From the head via the fingers

Being on a journey of discovery is the name of the game. Building a killer platform, experience, or whatever one might wish to call them is not the aim. The aim, as some may see it, is a little more mundane, but nevertheless important. The aim is integration, integration of multiple platforms (some people can and do build them) via the APIs (most) modern systems provide.
Below are the results of these journeys, primarily for House of Cloth, however future works may sprout from these.

Project 1: Fieldbook + Shopify

Shopify, for better and worse, was selected as a website/ecommerce/pos all-in-one system about 18 months ago. While it works (mostly), there are things that aren't overly user-friendly, or are simply lacking, like assigning product SKUs based on category. Originally an SQLite database was used for this purpose, but was severely lacking in terms of what was possible (primarily due to setup). Fieldbook provides a simple path to creating a database by uploading a CSV (the hardest thing is getting the CSV up to standard). After migrating, learning how things work and expanding the database, that was the end of things. Then webhooks, APIs were discovered and explored. What now exists is a system whereby when an order is fulfilled in Shopify, or a product is updated, the quantity in Fieldbook for that product is adjusted. There are if's and else's to deal with quick-sales where an item does not exist in either system (some things just aren't worth putting in there) but the system works and come stocktake, most of the counting will have been done.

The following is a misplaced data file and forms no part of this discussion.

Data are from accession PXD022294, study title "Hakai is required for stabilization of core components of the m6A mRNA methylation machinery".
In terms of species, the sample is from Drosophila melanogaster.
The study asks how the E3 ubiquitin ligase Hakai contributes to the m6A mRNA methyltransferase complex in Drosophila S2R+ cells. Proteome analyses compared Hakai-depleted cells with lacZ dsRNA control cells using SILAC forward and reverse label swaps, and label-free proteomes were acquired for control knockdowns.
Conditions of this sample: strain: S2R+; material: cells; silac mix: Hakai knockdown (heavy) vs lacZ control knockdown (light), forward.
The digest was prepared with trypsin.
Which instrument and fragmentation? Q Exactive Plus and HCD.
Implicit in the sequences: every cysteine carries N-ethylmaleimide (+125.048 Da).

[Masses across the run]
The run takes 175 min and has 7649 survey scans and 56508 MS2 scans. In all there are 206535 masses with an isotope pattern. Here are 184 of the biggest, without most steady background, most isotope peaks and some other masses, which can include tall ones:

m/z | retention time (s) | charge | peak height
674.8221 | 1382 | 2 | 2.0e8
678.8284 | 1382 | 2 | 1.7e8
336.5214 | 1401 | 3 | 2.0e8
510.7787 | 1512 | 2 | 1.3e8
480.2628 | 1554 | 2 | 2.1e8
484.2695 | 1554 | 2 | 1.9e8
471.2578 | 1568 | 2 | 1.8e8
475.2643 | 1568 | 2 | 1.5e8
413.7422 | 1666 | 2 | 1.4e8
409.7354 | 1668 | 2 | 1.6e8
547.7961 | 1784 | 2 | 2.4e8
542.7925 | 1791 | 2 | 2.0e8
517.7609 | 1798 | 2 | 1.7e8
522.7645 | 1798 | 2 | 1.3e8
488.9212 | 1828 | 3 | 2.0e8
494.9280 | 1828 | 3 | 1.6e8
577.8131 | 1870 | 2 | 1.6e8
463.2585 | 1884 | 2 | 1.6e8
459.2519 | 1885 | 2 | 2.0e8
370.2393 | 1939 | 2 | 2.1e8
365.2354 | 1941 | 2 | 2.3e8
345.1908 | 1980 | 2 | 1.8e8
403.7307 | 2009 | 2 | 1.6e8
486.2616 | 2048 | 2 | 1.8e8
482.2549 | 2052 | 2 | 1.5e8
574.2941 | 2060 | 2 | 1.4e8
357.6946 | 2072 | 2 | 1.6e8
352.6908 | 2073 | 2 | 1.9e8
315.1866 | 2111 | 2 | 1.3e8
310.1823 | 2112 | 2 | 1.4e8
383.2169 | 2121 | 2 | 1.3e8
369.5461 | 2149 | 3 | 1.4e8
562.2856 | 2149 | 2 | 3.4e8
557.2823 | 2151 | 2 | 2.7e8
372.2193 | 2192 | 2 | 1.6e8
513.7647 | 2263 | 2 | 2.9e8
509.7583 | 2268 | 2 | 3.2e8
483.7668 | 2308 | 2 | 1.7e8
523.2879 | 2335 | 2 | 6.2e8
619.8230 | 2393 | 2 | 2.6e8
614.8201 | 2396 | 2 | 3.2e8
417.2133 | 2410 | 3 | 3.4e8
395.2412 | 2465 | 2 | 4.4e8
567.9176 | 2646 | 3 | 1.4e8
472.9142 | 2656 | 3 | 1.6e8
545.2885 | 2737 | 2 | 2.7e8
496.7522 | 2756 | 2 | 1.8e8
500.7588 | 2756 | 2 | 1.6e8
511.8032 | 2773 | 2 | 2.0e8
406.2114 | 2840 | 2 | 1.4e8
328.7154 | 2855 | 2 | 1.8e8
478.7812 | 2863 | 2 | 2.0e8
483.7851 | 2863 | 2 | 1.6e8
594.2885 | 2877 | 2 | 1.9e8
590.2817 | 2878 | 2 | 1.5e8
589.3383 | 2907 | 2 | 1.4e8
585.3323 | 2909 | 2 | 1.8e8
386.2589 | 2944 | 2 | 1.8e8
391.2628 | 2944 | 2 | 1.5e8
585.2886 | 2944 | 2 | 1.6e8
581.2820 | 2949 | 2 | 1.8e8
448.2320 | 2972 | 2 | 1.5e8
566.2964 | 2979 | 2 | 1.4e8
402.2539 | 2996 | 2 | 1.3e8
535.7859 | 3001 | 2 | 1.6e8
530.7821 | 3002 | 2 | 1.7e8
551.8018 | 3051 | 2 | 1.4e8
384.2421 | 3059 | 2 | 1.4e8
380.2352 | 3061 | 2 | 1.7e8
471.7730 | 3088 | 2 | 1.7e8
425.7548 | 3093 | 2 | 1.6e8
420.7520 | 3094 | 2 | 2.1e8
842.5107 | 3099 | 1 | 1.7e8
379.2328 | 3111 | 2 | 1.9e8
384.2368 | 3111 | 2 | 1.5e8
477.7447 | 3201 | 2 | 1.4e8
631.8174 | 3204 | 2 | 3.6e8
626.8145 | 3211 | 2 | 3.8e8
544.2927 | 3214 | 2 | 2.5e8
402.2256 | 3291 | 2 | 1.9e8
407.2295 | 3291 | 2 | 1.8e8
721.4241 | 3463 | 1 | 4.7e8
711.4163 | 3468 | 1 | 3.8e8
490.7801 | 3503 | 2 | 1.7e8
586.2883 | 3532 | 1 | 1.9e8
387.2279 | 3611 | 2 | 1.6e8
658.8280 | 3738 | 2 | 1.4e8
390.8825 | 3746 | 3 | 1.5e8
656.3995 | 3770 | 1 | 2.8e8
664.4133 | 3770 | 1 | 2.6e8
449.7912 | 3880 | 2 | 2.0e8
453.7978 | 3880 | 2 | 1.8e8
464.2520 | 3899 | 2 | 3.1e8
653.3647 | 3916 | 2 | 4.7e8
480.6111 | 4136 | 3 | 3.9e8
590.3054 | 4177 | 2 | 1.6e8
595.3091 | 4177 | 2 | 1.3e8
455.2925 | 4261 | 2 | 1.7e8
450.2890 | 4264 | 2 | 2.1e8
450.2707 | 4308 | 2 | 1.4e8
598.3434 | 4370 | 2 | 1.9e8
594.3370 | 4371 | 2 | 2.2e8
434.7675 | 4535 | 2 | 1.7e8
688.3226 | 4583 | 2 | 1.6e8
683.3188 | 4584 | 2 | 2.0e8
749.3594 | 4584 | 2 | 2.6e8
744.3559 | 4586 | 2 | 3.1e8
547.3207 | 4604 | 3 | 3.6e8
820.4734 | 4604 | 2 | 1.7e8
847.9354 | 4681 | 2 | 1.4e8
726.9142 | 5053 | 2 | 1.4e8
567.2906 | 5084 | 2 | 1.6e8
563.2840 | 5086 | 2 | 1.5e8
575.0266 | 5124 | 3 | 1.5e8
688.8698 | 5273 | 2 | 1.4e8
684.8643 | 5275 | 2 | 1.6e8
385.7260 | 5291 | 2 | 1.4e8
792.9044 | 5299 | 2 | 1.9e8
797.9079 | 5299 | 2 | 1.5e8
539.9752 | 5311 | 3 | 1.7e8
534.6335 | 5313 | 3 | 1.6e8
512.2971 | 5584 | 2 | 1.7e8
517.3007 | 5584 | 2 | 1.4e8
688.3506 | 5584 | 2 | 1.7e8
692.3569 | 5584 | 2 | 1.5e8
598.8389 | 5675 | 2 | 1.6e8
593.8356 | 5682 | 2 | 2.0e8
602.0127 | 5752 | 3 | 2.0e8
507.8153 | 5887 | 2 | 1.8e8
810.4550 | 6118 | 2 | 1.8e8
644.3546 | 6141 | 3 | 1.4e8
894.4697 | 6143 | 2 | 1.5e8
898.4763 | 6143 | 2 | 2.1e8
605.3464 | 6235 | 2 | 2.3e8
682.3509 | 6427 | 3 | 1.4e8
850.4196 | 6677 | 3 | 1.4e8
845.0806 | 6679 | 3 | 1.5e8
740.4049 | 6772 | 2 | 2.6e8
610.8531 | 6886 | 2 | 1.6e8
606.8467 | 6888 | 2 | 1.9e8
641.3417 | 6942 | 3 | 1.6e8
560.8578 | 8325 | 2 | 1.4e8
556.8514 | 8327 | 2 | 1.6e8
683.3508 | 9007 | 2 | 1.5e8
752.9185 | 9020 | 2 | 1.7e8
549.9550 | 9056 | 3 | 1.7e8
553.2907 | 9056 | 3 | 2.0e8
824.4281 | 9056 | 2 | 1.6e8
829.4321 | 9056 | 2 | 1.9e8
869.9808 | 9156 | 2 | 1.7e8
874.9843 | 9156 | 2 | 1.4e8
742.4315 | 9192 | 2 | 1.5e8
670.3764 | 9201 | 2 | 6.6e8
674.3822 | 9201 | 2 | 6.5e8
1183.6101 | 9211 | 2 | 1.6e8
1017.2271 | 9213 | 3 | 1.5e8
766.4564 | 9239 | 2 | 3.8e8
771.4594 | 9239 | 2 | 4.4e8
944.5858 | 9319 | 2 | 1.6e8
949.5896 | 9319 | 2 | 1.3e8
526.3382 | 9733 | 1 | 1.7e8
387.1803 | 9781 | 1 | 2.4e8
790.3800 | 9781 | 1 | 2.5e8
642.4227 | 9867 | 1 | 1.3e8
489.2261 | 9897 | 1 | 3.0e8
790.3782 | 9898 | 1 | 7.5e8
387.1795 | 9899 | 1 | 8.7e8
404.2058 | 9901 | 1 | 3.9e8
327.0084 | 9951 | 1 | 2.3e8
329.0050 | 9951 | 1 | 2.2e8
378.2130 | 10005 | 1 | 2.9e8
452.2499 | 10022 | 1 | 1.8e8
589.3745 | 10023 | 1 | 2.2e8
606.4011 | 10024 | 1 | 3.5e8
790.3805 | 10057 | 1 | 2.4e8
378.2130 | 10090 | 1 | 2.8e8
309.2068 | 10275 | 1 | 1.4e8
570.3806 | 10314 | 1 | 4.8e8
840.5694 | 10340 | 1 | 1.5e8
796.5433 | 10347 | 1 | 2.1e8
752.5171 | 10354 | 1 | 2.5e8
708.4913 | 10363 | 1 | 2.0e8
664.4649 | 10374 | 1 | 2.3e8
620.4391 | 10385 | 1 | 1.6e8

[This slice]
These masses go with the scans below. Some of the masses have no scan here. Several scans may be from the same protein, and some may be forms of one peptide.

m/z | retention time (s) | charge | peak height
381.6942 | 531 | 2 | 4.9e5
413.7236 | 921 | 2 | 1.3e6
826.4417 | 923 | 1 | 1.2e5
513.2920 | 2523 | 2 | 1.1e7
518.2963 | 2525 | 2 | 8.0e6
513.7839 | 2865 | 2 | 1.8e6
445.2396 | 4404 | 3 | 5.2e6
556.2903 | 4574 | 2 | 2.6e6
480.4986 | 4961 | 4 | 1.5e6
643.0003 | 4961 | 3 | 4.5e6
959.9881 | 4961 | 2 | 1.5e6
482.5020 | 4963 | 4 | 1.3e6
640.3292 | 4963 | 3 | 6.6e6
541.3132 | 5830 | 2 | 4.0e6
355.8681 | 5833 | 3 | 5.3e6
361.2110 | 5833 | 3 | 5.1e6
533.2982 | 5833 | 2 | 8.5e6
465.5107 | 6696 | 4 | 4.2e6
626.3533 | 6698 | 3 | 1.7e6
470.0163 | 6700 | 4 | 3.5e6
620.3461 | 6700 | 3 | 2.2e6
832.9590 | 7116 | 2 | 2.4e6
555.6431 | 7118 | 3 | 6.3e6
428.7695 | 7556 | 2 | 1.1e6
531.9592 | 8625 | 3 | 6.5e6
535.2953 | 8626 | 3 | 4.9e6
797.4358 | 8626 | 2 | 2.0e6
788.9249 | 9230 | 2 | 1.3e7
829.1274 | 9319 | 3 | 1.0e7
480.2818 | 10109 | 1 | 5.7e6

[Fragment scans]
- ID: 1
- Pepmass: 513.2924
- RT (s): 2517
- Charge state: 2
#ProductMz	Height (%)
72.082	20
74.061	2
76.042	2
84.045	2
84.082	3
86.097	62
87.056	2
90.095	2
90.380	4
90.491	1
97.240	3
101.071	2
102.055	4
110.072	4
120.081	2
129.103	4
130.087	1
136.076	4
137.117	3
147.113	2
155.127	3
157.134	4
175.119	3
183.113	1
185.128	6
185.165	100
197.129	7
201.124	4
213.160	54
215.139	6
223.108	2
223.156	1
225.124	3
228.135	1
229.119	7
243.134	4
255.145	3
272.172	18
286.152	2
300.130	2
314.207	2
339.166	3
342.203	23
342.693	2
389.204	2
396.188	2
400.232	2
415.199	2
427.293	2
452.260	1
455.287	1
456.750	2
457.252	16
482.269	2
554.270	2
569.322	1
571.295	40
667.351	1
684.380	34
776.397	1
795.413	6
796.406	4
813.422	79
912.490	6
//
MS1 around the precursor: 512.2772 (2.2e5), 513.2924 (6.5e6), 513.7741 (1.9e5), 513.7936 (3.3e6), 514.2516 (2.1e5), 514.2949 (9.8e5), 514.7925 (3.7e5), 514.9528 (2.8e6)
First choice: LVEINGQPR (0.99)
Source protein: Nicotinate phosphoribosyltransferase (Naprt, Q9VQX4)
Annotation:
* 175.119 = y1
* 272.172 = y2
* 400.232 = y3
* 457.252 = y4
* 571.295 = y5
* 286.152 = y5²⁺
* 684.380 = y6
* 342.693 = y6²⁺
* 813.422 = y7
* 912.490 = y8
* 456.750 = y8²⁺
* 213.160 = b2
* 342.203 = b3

Project 2: Fieldbook + Elastic Email + Twilio

When a machine service is completed by House of Cloth, the customer is notified via phone call. Service jobs are now maintained in Fieldbook by the technician to easily track parts usage and historical records as time goes on. With a simple checkbox field and a webhook triggered on sheet update, a customer is now notified via email or via SMS, using the APIs of Elastic Email and Twilio. While Elastic Email does SMS too, text messages are sent from US numbers (the business operates in Bendigo, Australia) so Twilio was selected as they offer local mobile numbers which are only used by one entity (for a relatively small fee compared to some local service providers). While the potential for time-saving is there, only time will tell if the cost of this time-saving measure is justified.

Project 3: Twilio + Fieldbook

Built partially as a demo-system for a local business, and partially because the idea was there for the doing (a nice challenge). Fieldbook hosts a small database with customer information, (mobile number, name, address, preferred contact method [pcm]) and allows them to subscribe to various notification lists. A message is sent to a Twilio hosted number, which is forwarded to a specified webhook. This takes the body of the message and processes the commands within. The system works similar to twitter via sms accepting only a defined set of commands, in a strict format, to allow customers to add themselves to the system, update their details, subscribe to/unsubscribe from lists, and leave the system.